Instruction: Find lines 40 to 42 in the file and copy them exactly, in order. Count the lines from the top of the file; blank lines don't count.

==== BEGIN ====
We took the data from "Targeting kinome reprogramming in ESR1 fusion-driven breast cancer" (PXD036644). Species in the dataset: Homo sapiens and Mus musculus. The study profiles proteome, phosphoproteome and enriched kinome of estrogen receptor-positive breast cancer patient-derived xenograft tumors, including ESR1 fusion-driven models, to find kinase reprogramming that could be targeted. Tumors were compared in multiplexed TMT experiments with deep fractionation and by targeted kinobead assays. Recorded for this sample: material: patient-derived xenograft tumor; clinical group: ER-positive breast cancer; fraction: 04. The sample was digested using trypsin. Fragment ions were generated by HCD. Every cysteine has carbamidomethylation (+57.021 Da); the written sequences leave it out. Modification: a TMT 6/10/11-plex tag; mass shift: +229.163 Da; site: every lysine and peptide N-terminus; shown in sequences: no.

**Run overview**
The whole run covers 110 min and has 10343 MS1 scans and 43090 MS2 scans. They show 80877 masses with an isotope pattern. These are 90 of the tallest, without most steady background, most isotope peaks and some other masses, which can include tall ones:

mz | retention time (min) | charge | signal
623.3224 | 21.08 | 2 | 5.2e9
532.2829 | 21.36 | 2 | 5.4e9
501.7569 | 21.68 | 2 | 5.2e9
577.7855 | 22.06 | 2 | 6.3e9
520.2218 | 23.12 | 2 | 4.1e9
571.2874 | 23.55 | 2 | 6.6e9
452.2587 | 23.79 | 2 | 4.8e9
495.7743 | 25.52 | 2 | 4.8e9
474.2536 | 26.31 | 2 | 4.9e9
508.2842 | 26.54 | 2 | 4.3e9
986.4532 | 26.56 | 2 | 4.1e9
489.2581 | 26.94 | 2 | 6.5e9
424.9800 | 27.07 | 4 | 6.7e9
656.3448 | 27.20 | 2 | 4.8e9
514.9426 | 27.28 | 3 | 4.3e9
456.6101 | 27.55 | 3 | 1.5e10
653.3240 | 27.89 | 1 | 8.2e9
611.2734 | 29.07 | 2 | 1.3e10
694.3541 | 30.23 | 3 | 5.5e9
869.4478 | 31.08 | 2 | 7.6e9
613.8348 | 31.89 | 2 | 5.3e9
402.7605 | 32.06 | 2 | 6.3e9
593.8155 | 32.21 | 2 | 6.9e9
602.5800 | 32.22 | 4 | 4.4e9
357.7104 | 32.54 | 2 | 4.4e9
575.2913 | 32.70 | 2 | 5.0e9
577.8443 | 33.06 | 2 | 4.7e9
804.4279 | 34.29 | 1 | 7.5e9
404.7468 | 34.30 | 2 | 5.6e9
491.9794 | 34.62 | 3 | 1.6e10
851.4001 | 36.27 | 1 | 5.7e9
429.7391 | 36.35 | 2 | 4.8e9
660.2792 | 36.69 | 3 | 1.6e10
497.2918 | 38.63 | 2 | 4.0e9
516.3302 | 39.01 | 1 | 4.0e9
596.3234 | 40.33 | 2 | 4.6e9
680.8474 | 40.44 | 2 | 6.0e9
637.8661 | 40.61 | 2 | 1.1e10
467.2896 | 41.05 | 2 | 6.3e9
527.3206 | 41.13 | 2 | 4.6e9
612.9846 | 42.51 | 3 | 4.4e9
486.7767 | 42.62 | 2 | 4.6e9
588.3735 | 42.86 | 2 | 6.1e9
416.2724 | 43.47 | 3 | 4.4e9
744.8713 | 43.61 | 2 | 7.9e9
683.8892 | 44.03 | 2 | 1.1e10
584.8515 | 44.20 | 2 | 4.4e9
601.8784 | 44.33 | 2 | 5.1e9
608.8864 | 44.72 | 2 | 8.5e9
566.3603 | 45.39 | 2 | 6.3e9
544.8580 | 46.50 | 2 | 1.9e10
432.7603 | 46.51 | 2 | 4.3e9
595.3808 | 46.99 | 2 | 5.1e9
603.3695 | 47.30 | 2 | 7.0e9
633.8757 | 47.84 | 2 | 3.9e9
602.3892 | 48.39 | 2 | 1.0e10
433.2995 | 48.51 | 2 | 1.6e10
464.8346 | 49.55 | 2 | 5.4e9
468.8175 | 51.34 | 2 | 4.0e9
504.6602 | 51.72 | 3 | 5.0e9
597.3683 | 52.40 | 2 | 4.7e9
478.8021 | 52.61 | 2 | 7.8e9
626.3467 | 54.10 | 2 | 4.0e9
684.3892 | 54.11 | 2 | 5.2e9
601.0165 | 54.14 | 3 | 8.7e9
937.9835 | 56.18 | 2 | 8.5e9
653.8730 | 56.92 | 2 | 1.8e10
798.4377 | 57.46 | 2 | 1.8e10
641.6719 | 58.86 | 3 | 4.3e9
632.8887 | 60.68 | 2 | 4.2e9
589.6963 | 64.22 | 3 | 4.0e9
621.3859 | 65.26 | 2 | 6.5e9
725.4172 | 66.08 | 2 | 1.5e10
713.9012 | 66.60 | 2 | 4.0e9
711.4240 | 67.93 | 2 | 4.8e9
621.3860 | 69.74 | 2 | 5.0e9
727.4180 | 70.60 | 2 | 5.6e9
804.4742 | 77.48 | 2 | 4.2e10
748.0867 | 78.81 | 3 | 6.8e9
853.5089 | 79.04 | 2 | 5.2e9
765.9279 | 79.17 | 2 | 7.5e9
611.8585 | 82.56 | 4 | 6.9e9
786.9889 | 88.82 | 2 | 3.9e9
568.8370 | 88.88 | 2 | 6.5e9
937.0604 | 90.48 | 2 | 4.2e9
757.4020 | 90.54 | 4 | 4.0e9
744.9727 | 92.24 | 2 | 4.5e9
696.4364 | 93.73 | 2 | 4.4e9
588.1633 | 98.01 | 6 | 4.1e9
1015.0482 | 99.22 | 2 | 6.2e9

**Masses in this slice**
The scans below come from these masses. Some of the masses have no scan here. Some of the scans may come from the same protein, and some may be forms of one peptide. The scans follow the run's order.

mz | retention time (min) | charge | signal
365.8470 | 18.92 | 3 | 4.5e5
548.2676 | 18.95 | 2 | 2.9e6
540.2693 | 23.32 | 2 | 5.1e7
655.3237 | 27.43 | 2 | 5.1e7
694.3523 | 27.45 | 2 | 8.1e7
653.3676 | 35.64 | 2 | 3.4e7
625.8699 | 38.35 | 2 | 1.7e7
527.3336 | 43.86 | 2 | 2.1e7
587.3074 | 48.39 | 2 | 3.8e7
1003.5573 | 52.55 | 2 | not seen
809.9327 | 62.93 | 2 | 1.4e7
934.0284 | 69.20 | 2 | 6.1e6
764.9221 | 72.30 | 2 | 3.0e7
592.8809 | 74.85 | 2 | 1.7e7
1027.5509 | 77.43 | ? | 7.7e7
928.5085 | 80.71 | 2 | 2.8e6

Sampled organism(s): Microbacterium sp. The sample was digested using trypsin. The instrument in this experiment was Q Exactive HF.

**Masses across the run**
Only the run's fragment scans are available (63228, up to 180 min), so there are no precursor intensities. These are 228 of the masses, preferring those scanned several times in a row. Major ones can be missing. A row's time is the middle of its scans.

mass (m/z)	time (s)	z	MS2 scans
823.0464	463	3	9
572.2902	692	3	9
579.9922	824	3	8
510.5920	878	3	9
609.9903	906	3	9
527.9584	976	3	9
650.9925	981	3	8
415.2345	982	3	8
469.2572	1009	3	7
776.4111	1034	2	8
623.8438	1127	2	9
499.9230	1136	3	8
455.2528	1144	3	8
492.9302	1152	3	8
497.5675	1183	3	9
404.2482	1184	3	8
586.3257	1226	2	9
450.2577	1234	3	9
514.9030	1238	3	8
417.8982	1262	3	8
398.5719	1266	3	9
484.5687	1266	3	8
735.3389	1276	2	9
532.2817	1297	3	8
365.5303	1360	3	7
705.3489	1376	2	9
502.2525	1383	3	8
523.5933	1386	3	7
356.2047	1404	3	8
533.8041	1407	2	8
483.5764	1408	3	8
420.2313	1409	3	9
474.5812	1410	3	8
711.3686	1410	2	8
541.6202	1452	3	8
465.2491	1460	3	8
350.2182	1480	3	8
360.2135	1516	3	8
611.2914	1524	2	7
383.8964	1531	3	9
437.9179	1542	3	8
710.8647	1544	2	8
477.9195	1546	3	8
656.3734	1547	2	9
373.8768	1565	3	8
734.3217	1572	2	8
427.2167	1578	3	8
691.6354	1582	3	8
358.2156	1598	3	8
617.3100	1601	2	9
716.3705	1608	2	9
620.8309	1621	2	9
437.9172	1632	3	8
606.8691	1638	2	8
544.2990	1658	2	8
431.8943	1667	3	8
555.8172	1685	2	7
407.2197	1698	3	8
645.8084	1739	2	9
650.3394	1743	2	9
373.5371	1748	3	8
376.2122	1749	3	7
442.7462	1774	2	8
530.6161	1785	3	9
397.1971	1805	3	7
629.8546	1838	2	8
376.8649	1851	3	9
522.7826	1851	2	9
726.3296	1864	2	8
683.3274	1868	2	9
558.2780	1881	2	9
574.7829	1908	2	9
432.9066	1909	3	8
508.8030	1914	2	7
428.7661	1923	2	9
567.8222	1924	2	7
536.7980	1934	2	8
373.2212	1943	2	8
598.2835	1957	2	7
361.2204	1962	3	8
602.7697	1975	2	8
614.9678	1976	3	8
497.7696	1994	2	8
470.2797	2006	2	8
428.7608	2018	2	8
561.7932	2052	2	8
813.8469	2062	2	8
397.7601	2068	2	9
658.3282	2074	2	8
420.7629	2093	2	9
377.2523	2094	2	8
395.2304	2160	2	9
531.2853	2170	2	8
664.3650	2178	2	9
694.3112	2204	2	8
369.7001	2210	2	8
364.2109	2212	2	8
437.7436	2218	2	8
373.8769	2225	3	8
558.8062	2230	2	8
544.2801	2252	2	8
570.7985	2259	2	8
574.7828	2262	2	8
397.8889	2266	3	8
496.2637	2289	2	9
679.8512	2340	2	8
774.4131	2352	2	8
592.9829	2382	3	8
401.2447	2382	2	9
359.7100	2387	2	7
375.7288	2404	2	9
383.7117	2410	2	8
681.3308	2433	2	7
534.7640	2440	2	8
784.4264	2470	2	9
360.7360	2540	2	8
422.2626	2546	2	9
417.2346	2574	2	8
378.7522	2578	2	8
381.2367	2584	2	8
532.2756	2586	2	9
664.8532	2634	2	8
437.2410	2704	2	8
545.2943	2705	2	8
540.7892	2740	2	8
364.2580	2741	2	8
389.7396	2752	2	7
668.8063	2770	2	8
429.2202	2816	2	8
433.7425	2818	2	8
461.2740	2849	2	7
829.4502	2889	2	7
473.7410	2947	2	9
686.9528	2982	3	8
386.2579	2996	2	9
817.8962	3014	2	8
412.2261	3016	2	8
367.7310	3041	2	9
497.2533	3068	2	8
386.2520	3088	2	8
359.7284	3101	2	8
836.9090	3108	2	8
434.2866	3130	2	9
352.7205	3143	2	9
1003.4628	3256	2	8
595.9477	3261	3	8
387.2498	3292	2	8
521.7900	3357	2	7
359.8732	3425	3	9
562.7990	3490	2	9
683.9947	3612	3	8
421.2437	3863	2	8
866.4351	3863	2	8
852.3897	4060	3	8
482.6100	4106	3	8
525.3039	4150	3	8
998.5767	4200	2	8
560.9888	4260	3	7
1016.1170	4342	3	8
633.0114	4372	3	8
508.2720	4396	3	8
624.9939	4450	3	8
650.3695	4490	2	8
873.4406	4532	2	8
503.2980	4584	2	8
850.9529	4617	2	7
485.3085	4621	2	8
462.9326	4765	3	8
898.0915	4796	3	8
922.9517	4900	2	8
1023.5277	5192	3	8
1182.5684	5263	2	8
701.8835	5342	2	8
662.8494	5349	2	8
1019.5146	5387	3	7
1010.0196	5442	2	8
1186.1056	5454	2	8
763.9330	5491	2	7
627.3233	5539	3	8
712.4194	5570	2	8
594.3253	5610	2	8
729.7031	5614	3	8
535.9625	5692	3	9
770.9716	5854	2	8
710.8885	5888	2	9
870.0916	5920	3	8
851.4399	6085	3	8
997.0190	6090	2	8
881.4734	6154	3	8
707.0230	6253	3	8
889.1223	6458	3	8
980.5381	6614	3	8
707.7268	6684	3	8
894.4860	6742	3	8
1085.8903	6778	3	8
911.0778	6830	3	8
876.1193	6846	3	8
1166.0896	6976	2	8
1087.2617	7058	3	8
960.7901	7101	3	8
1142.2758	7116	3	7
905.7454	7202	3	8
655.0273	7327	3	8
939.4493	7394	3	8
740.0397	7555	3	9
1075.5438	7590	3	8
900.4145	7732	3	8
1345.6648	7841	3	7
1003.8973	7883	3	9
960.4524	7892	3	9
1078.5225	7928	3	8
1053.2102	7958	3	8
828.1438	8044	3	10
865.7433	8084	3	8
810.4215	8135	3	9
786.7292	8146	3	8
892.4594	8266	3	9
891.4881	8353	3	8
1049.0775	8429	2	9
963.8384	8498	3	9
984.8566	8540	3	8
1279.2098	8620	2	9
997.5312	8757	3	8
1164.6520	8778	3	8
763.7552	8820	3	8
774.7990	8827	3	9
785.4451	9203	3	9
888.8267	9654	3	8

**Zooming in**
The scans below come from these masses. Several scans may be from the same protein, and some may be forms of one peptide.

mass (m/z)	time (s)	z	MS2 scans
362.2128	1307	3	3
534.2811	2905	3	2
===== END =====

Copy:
596.3234 | 40.33 | 2 | 4.6e9
680.8474 | 40.44 | 2 | 6.0e9
637.8661 | 40.61 | 2 | 1.1e10